Thursday, January 26, 2006


No, really - THIS time I mean it.

'Cause I just read this:

NICKY Taylor, 39, is stumbling around a nightclub dance floor in the early hours of the morning, clutching a bottle of Smirnoff Ice.

In five hours, she has drunk equal to four bottles of wine in a potentially fatal mix of cocktails, spirits and beers.

She is drunk. She has vomited once, but Nicky carries on, determined to keep up with her female companions.

This ugly scene is not a typical night for Nicky. In an experiment for a British TV documentary, the single mother spent a month matching the bingers drink-for-drink to see what it did to her body and mind.

Over 30 days, going out five nights a week, Nicky consumed a staggering 516 units of alcohol -- 17.2 units a day. Guidelines say women should drink no more than two or three units a day, and a maximum of 14 a week.

One unit is 8g of alcohol, or a small glass (125ml) of wine, half a pint (284ml) of beer or a pub measure of spirits. But stronger beers may contain 2.5 alcohol units per half pint.

Nicky hopes her experiment will open people's eyes to the gravity of binge-drinking in the same way Morgan Spurlock's film Super Size Me (in which the American filmmaker ate McDonald's for 30 days) did to the dangers of junk food.

"What I discovered shocked me to the core," says Nicky, who was monitored by medical experts during the experiment.

She was chosen because her bosses wanted a responsible woman in her 30s. She went into it with gusto, but emerged depressed and exhausted. Her home and professional lives were suffering and she developed an increased risk of liver problems and alcoholism.

Her body fat increased from 37.4 per cent to 38.9 per cent, she put on more than 3kg, and her skin became so damaged she had the complexion of a 50-year-old.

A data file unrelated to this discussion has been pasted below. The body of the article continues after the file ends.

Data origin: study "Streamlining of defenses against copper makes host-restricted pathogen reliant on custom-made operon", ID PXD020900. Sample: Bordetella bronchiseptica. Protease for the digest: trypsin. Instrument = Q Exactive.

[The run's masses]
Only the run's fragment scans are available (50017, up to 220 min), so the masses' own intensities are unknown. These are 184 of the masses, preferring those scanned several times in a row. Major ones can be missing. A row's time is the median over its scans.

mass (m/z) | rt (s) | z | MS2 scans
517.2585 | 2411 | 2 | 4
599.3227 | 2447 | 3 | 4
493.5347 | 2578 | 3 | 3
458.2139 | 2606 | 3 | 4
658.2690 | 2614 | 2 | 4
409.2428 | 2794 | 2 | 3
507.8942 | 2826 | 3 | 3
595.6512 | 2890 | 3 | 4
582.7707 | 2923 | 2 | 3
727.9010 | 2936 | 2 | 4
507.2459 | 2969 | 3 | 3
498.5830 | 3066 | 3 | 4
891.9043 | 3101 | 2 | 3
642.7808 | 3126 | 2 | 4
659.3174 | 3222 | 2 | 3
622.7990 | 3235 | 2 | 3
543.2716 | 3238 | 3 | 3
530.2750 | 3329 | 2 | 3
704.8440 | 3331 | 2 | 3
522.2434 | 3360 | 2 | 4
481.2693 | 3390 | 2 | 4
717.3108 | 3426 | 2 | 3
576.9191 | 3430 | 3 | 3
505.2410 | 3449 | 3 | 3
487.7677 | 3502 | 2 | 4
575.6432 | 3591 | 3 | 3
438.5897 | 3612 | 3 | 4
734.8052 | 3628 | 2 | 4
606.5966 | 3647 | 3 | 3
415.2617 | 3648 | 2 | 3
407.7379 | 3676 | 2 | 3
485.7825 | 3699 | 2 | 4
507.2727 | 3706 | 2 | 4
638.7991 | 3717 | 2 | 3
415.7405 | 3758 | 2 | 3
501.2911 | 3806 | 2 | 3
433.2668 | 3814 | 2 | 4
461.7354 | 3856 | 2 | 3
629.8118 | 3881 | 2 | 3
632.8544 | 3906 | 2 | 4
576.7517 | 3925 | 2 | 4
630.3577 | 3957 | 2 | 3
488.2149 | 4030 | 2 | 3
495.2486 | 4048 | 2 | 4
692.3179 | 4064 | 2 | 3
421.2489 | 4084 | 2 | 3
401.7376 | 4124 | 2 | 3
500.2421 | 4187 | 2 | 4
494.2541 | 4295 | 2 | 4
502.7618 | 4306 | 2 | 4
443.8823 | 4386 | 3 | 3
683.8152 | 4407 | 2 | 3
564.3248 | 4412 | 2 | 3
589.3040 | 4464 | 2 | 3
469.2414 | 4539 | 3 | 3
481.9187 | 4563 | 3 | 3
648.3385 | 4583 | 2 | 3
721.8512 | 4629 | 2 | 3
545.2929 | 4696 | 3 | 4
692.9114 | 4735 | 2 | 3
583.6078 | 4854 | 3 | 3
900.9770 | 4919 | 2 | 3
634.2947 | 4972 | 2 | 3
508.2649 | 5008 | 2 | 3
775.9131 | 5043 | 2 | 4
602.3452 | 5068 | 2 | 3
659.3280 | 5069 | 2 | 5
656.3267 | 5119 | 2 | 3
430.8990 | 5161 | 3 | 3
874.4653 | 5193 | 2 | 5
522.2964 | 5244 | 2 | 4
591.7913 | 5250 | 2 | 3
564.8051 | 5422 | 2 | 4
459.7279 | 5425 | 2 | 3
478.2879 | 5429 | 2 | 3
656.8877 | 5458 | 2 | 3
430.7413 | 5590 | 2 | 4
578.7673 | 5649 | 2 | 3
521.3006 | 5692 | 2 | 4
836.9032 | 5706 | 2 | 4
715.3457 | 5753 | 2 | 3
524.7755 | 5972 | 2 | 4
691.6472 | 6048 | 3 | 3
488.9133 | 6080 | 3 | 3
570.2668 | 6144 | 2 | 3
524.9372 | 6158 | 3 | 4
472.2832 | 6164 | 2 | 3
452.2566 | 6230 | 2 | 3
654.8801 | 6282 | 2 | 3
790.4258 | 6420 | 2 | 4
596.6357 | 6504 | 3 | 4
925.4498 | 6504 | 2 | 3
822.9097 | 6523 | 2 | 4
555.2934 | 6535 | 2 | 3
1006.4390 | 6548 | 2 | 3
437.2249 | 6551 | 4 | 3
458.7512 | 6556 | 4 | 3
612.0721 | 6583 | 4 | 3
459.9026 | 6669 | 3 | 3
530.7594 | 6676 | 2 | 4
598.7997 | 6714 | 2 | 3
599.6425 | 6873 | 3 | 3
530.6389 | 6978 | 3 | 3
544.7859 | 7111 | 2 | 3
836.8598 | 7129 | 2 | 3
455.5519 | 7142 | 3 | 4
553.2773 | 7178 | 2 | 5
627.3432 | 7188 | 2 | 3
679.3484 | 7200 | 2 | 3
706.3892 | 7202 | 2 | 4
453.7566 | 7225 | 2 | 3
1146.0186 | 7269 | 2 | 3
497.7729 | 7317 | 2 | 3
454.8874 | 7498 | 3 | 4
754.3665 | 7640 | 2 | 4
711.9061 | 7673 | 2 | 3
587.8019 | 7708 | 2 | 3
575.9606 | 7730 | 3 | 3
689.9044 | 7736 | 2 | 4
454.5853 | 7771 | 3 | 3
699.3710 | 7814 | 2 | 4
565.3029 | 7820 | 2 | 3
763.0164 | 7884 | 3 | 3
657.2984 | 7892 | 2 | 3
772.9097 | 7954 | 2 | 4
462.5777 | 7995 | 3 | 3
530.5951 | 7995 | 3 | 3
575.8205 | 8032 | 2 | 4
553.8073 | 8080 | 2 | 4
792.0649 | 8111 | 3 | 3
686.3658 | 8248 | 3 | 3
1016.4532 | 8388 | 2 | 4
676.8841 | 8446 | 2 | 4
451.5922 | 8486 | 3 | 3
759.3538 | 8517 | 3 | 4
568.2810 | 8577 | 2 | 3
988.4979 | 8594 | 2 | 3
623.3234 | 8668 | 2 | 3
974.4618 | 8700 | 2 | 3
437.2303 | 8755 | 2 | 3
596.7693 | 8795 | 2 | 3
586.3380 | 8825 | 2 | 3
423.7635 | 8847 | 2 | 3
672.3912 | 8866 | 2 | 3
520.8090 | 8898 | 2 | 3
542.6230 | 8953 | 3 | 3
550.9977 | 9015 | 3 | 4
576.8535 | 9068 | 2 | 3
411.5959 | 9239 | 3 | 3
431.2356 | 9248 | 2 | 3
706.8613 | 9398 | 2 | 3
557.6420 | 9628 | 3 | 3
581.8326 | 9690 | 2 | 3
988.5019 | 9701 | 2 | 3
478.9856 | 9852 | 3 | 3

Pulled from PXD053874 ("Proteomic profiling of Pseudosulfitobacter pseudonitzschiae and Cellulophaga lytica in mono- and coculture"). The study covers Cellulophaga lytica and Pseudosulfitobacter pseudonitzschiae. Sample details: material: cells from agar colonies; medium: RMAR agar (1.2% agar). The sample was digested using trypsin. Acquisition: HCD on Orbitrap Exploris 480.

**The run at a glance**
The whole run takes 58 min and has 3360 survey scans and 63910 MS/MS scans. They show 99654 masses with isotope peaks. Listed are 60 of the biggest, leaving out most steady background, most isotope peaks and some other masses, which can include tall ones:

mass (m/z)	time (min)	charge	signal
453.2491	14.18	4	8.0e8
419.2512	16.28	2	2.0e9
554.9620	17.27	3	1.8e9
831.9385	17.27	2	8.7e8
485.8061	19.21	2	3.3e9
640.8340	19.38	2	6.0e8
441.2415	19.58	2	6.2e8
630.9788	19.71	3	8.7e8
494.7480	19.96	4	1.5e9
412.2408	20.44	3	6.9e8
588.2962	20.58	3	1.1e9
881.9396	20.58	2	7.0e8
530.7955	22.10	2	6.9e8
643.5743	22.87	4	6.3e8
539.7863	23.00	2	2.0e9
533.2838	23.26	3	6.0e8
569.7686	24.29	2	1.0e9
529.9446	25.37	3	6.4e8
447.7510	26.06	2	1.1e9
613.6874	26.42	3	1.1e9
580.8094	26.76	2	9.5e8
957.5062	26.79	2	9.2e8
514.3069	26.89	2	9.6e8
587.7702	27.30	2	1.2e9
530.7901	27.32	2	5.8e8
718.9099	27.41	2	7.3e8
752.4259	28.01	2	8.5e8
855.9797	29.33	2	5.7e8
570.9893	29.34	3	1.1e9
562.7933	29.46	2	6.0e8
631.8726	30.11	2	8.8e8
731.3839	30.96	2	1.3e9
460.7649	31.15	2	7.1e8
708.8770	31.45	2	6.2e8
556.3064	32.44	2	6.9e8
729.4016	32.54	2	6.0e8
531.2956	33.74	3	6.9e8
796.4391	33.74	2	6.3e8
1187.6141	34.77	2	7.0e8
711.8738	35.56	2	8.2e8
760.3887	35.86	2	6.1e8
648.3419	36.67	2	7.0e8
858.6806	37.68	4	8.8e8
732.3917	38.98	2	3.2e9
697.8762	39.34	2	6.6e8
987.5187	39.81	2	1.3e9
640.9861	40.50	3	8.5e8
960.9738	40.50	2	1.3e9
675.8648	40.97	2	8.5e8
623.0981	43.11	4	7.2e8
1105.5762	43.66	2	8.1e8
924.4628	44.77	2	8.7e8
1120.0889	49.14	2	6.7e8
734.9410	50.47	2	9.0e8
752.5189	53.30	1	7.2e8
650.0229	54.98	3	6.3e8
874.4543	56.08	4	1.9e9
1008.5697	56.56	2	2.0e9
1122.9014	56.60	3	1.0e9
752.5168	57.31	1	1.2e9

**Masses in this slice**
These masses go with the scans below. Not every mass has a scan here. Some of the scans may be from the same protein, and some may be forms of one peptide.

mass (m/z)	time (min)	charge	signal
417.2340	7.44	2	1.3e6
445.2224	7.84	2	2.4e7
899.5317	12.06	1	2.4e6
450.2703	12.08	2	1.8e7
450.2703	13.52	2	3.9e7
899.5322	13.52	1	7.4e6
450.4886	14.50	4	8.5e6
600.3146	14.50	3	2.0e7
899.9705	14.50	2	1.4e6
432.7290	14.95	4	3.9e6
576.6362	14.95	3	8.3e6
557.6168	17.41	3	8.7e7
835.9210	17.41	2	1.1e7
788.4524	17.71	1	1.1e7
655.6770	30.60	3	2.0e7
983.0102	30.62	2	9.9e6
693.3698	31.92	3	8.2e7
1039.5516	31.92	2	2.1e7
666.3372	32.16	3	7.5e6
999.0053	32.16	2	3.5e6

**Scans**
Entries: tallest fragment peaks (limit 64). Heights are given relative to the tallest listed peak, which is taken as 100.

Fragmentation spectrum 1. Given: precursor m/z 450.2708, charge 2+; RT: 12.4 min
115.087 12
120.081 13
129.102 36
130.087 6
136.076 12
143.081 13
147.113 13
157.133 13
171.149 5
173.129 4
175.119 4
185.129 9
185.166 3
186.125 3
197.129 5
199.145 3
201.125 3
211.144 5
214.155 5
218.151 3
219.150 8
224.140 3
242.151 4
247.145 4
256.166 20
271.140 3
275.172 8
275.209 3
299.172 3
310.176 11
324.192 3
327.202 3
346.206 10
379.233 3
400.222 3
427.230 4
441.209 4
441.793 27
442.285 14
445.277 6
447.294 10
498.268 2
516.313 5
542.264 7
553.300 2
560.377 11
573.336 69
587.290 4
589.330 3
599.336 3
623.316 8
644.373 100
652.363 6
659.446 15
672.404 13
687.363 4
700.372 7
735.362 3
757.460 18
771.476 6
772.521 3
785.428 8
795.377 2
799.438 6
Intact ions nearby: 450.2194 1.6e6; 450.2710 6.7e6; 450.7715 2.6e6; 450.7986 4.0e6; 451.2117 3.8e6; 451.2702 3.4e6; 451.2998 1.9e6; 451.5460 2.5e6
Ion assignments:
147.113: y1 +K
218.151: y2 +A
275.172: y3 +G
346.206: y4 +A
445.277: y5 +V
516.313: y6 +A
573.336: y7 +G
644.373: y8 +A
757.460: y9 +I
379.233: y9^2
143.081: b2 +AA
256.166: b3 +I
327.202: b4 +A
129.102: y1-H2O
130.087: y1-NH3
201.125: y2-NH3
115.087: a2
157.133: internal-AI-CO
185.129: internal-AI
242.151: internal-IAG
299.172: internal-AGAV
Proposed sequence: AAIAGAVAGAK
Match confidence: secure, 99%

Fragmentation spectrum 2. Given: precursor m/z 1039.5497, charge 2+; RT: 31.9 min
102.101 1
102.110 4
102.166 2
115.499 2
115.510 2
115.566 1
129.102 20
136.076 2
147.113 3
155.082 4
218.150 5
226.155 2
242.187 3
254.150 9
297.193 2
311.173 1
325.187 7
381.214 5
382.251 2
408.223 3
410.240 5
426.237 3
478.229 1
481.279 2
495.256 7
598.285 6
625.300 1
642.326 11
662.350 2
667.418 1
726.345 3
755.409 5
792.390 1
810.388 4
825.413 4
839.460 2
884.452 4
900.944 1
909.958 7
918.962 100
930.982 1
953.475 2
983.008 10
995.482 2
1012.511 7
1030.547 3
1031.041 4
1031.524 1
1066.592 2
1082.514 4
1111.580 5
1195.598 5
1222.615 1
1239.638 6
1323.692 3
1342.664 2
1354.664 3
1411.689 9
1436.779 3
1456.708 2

Over time, with the dehydrating effects of alcohol no longer taking their toll, her skin will return to normal. But doctors said that in another five months she might have seen signs of cirrhosis.

Here's Nicky before:


Here, if you can believe it, she is after the 30-day experiment:


Yikes. Now, in my bartending days I remember observing that nothing ages a woman like drink. I saw some mid-30's ish ladies who looked 15 years older, thanks in part to a daily diet of hard liquor (and cigarettes and bad food). After years of that a woman (at least the ones I saw) had puffy faces, bloated torsos, and skinny arms and legs. And chalky, dull skin, tired eyes, straw-like hair, and no muscle tone. It's not purty.

But I always thought it took years of daily hard liquor drinking to ravage a body like that. It's hard for me to believe that 30 days of drinking could do that kind of damage. I dunno, I guess maybe "17.2 units" a day could make a gal retain a little water. But I'm a little skeptical of those photos.

(Story link courtesy of MD)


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